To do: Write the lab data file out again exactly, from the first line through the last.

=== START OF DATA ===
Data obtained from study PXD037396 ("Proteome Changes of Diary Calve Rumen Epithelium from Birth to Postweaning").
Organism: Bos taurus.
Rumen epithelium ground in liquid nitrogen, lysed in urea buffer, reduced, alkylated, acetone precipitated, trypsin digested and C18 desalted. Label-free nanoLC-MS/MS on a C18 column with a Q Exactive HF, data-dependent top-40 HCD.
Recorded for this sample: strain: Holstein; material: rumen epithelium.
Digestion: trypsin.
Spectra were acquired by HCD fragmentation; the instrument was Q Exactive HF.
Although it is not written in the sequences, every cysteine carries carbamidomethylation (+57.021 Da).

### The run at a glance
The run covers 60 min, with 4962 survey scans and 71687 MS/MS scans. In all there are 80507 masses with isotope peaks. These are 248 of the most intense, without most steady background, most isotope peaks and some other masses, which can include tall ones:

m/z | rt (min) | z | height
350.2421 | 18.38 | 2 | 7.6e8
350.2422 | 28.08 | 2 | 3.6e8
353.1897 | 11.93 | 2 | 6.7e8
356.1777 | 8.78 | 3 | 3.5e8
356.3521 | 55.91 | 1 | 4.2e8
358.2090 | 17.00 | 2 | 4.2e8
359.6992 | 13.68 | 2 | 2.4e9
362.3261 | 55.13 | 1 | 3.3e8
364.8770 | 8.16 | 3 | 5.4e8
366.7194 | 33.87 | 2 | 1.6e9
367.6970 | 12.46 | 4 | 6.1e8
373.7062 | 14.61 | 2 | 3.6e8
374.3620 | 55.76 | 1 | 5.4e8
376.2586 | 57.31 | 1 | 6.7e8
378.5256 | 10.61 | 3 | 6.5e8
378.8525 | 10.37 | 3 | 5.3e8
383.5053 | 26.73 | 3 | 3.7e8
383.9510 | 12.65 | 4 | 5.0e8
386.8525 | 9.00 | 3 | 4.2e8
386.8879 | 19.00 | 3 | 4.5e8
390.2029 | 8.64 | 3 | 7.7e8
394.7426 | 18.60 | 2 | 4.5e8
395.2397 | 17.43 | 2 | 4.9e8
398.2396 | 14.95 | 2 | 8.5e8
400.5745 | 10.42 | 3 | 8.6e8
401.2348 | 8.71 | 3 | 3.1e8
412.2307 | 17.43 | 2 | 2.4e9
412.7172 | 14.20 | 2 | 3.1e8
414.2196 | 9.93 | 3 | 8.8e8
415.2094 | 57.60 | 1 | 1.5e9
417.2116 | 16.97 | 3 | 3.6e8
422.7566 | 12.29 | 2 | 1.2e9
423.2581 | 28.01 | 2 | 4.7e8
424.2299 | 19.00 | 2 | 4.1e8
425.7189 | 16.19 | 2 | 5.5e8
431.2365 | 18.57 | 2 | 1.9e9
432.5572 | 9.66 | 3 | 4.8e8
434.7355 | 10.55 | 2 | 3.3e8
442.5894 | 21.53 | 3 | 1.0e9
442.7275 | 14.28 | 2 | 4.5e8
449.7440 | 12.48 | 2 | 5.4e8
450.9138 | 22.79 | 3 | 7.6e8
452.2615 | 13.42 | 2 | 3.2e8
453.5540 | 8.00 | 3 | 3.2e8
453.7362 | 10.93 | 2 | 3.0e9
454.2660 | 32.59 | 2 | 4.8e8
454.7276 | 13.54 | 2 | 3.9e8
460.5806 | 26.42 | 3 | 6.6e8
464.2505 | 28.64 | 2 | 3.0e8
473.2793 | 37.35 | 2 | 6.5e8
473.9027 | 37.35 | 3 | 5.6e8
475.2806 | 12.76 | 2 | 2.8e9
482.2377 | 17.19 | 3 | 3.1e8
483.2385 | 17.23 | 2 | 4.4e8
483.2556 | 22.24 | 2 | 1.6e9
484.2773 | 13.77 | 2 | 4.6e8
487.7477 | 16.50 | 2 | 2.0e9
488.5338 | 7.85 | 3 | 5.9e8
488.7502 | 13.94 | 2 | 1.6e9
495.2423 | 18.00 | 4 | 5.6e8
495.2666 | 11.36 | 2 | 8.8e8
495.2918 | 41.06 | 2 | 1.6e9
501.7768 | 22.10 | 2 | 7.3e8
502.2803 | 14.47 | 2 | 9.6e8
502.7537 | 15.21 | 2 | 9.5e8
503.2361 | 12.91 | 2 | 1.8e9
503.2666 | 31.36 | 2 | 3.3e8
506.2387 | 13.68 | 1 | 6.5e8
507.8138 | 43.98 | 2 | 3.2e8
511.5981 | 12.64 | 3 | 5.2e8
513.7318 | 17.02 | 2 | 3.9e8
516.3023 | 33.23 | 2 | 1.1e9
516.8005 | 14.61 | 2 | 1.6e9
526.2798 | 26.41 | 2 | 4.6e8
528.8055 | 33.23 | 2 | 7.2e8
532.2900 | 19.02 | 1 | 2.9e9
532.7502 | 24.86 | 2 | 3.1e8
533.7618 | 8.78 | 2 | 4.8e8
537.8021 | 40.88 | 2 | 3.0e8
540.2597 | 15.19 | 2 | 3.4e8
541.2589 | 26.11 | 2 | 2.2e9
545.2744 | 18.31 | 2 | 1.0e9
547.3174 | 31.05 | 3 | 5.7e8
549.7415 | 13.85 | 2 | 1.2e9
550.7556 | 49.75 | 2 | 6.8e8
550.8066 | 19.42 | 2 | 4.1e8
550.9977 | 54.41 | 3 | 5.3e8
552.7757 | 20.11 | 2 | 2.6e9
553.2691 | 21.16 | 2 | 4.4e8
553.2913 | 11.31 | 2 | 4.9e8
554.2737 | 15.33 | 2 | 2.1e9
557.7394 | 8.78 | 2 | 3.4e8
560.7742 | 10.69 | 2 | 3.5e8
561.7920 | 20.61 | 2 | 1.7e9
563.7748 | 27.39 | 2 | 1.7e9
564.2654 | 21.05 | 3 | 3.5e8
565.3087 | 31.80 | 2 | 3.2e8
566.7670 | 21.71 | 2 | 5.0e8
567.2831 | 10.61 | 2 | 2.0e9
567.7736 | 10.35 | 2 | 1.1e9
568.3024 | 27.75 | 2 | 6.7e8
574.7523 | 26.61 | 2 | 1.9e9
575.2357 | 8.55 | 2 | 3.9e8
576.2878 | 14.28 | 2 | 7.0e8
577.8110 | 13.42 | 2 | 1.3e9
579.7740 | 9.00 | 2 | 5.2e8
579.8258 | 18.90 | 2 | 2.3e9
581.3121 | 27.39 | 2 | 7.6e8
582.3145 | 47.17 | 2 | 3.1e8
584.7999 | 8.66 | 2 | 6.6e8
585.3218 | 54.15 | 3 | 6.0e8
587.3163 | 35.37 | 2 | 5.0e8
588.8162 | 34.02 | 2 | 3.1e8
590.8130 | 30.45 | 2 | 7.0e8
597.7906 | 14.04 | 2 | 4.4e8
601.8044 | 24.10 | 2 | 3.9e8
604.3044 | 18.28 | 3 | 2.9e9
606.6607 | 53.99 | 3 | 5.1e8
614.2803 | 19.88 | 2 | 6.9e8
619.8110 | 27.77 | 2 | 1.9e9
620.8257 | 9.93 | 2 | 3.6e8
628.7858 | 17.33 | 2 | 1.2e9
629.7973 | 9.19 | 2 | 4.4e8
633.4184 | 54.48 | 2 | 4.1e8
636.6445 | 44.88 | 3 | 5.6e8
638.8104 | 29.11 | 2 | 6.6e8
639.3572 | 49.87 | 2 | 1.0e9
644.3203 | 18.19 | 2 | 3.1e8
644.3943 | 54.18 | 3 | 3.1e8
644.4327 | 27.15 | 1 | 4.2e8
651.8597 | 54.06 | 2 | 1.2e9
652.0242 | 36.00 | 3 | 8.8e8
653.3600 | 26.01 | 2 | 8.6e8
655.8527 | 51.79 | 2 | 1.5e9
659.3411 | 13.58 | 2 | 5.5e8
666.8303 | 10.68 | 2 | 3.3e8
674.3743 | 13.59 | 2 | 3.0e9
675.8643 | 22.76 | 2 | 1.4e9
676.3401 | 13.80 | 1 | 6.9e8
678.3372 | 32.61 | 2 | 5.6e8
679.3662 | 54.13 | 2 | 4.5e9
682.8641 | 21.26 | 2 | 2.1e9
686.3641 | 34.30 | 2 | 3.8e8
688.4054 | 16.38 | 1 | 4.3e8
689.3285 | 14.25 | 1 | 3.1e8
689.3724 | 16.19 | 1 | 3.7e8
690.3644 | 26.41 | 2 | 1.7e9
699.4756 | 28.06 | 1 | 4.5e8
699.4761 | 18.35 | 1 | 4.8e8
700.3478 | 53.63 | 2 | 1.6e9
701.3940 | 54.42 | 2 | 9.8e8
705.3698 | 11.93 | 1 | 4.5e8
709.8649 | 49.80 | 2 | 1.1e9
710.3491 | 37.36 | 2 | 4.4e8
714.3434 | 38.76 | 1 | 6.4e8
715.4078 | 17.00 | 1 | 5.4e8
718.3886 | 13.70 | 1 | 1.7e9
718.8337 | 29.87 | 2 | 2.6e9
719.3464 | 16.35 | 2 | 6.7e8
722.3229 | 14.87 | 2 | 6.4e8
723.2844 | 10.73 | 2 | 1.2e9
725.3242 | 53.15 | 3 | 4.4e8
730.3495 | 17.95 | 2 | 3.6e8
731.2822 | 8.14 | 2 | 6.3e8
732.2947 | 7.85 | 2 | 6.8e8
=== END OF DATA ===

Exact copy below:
Data obtained from study PXD037396 ("Proteome Changes of Diary Calve Rumen Epithelium from Birth to Postweaning").
Organism: Bos taurus.
Rumen epithelium ground in liquid nitrogen, lysed in urea buffer, reduced, alkylated, acetone precipitated, trypsin digested and C18 desalted. Label-free nanoLC-MS/MS on a C18 column with a Q Exactive HF, data-dependent top-40 HCD.
Recorded for this sample: strain: Holstein; material: rumen epithelium.
Digestion: trypsin.
Spectra were acquired by HCD fragmentation; the instrument was Q Exactive HF.
Although it is not written in the sequences, every cysteine carries carbamidomethylation (+57.021 Da).

### The run at a glance
The run covers 60 min, with 4962 survey scans and 71687 MS/MS scans. In all there are 80507 masses with isotope peaks. These are 248 of the most intense, without most steady background, most isotope peaks and some other masses, which can include tall ones:

m/z | rt (min) | z | height
350.2421 | 18.38 | 2 | 7.6e8
350.2422 | 28.08 | 2 | 3.6e8
353.1897 | 11.93 | 2 | 6.7e8
356.1777 | 8.78 | 3 | 3.5e8
356.3521 | 55.91 | 1 | 4.2e8
358.2090 | 17.00 | 2 | 4.2e8
359.6992 | 13.68 | 2 | 2.4e9
362.3261 | 55.13 | 1 | 3.3e8
364.8770 | 8.16 | 3 | 5.4e8
366.7194 | 33.87 | 2 | 1.6e9
367.6970 | 12.46 | 4 | 6.1e8
373.7062 | 14.61 | 2 | 3.6e8
374.3620 | 55.76 | 1 | 5.4e8
376.2586 | 57.31 | 1 | 6.7e8
378.5256 | 10.61 | 3 | 6.5e8
378.8525 | 10.37 | 3 | 5.3e8
383.5053 | 26.73 | 3 | 3.7e8
383.9510 | 12.65 | 4 | 5.0e8
386.8525 | 9.00 | 3 | 4.2e8
386.8879 | 19.00 | 3 | 4.5e8
390.2029 | 8.64 | 3 | 7.7e8
394.7426 | 18.60 | 2 | 4.5e8
395.2397 | 17.43 | 2 | 4.9e8
398.2396 | 14.95 | 2 | 8.5e8
400.5745 | 10.42 | 3 | 8.6e8
401.2348 | 8.71 | 3 | 3.1e8
412.2307 | 17.43 | 2 | 2.4e9
412.7172 | 14.20 | 2 | 3.1e8
414.2196 | 9.93 | 3 | 8.8e8
415.2094 | 57.60 | 1 | 1.5e9
417.2116 | 16.97 | 3 | 3.6e8
422.7566 | 12.29 | 2 | 1.2e9
423.2581 | 28.01 | 2 | 4.7e8
424.2299 | 19.00 | 2 | 4.1e8
425.7189 | 16.19 | 2 | 5.5e8
431.2365 | 18.57 | 2 | 1.9e9
432.5572 | 9.66 | 3 | 4.8e8
434.7355 | 10.55 | 2 | 3.3e8
442.5894 | 21.53 | 3 | 1.0e9
442.7275 | 14.28 | 2 | 4.5e8
449.7440 | 12.48 | 2 | 5.4e8
450.9138 | 22.79 | 3 | 7.6e8
452.2615 | 13.42 | 2 | 3.2e8
453.5540 | 8.00 | 3 | 3.2e8
453.7362 | 10.93 | 2 | 3.0e9
454.2660 | 32.59 | 2 | 4.8e8
454.7276 | 13.54 | 2 | 3.9e8
460.5806 | 26.42 | 3 | 6.6e8
464.2505 | 28.64 | 2 | 3.0e8
473.2793 | 37.35 | 2 | 6.5e8
473.9027 | 37.35 | 3 | 5.6e8
475.2806 | 12.76 | 2 | 2.8e9
482.2377 | 17.19 | 3 | 3.1e8
483.2385 | 17.23 | 2 | 4.4e8
483.2556 | 22.24 | 2 | 1.6e9
484.2773 | 13.77 | 2 | 4.6e8
487.7477 | 16.50 | 2 | 2.0e9
488.5338 | 7.85 | 3 | 5.9e8
488.7502 | 13.94 | 2 | 1.6e9
495.2423 | 18.00 | 4 | 5.6e8
495.2666 | 11.36 | 2 | 8.8e8
495.2918 | 41.06 | 2 | 1.6e9
501.7768 | 22.10 | 2 | 7.3e8
502.2803 | 14.47 | 2 | 9.6e8
502.7537 | 15.21 | 2 | 9.5e8
503.2361 | 12.91 | 2 | 1.8e9
503.2666 | 31.36 | 2 | 3.3e8
506.2387 | 13.68 | 1 | 6.5e8
507.8138 | 43.98 | 2 | 3.2e8
511.5981 | 12.64 | 3 | 5.2e8
513.7318 | 17.02 | 2 | 3.9e8
516.3023 | 33.23 | 2 | 1.1e9
516.8005 | 14.61 | 2 | 1.6e9
526.2798 | 26.41 | 2 | 4.6e8
528.8055 | 33.23 | 2 | 7.2e8
532.2900 | 19.02 | 1 | 2.9e9
532.7502 | 24.86 | 2 | 3.1e8
533.7618 | 8.78 | 2 | 4.8e8
537.8021 | 40.88 | 2 | 3.0e8
540.2597 | 15.19 | 2 | 3.4e8
541.2589 | 26.11 | 2 | 2.2e9
545.2744 | 18.31 | 2 | 1.0e9
547.3174 | 31.05 | 3 | 5.7e8
549.7415 | 13.85 | 2 | 1.2e9
550.7556 | 49.75 | 2 | 6.8e8
550.8066 | 19.42 | 2 | 4.1e8
550.9977 | 54.41 | 3 | 5.3e8
552.7757 | 20.11 | 2 | 2.6e9
553.2691 | 21.16 | 2 | 4.4e8
553.2913 | 11.31 | 2 | 4.9e8
554.2737 | 15.33 | 2 | 2.1e9
557.7394 | 8.78 | 2 | 3.4e8
560.7742 | 10.69 | 2 | 3.5e8
561.7920 | 20.61 | 2 | 1.7e9
563.7748 | 27.39 | 2 | 1.7e9
564.2654 | 21.05 | 3 | 3.5e8
565.3087 | 31.80 | 2 | 3.2e8
566.7670 | 21.71 | 2 | 5.0e8
567.2831 | 10.61 | 2 | 2.0e9
567.7736 | 10.35 | 2 | 1.1e9
568.3024 | 27.75 | 2 | 6.7e8
574.7523 | 26.61 | 2 | 1.9e9
575.2357 | 8.55 | 2 | 3.9e8
576.2878 | 14.28 | 2 | 7.0e8
577.8110 | 13.42 | 2 | 1.3e9
579.7740 | 9.00 | 2 | 5.2e8
579.8258 | 18.90 | 2 | 2.3e9
581.3121 | 27.39 | 2 | 7.6e8
582.3145 | 47.17 | 2 | 3.1e8
584.7999 | 8.66 | 2 | 6.6e8
585.3218 | 54.15 | 3 | 6.0e8
587.3163 | 35.37 | 2 | 5.0e8
588.8162 | 34.02 | 2 | 3.1e8
590.8130 | 30.45 | 2 | 7.0e8
597.7906 | 14.04 | 2 | 4.4e8
601.8044 | 24.10 | 2 | 3.9e8
604.3044 | 18.28 | 3 | 2.9e9
606.6607 | 53.99 | 3 | 5.1e8
614.2803 | 19.88 | 2 | 6.9e8
619.8110 | 27.77 | 2 | 1.9e9
620.8257 | 9.93 | 2 | 3.6e8
628.7858 | 17.33 | 2 | 1.2e9
629.7973 | 9.19 | 2 | 4.4e8
633.4184 | 54.48 | 2 | 4.1e8
636.6445 | 44.88 | 3 | 5.6e8
638.8104 | 29.11 | 2 | 6.6e8
639.3572 | 49.87 | 2 | 1.0e9
644.3203 | 18.19 | 2 | 3.1e8
644.3943 | 54.18 | 3 | 3.1e8
644.4327 | 27.15 | 1 | 4.2e8
651.8597 | 54.06 | 2 | 1.2e9
652.0242 | 36.00 | 3 | 8.8e8
653.3600 | 26.01 | 2 | 8.6e8
655.8527 | 51.79 | 2 | 1.5e9
659.3411 | 13.58 | 2 | 5.5e8
666.8303 | 10.68 | 2 | 3.3e8
674.3743 | 13.59 | 2 | 3.0e9
675.8643 | 22.76 | 2 | 1.4e9
676.3401 | 13.80 | 1 | 6.9e8
678.3372 | 32.61 | 2 | 5.6e8
679.3662 | 54.13 | 2 | 4.5e9
682.8641 | 21.26 | 2 | 2.1e9
686.3641 | 34.30 | 2 | 3.8e8
688.4054 | 16.38 | 1 | 4.3e8
689.3285 | 14.25 | 1 | 3.1e8
689.3724 | 16.19 | 1 | 3.7e8
690.3644 | 26.41 | 2 | 1.7e9
699.4756 | 28.06 | 1 | 4.5e8
699.4761 | 18.35 | 1 | 4.8e8
700.3478 | 53.63 | 2 | 1.6e9
701.3940 | 54.42 | 2 | 9.8e8
705.3698 | 11.93 | 1 | 4.5e8
709.8649 | 49.80 | 2 | 1.1e9
710.3491 | 37.36 | 2 | 4.4e8
714.3434 | 38.76 | 1 | 6.4e8
715.4078 | 17.00 | 1 | 5.4e8
718.3886 | 13.70 | 1 | 1.7e9
718.8337 | 29.87 | 2 | 2.6e9
719.3464 | 16.35 | 2 | 6.7e8
722.3229 | 14.87 | 2 | 6.4e8
723.2844 | 10.73 | 2 | 1.2e9
725.3242 | 53.15 | 3 | 4.4e8
730.3495 | 17.95 | 2 | 3.6e8
731.2822 | 8.14 | 2 | 6.3e8
732.2947 | 7.85 | 2 | 6.8e8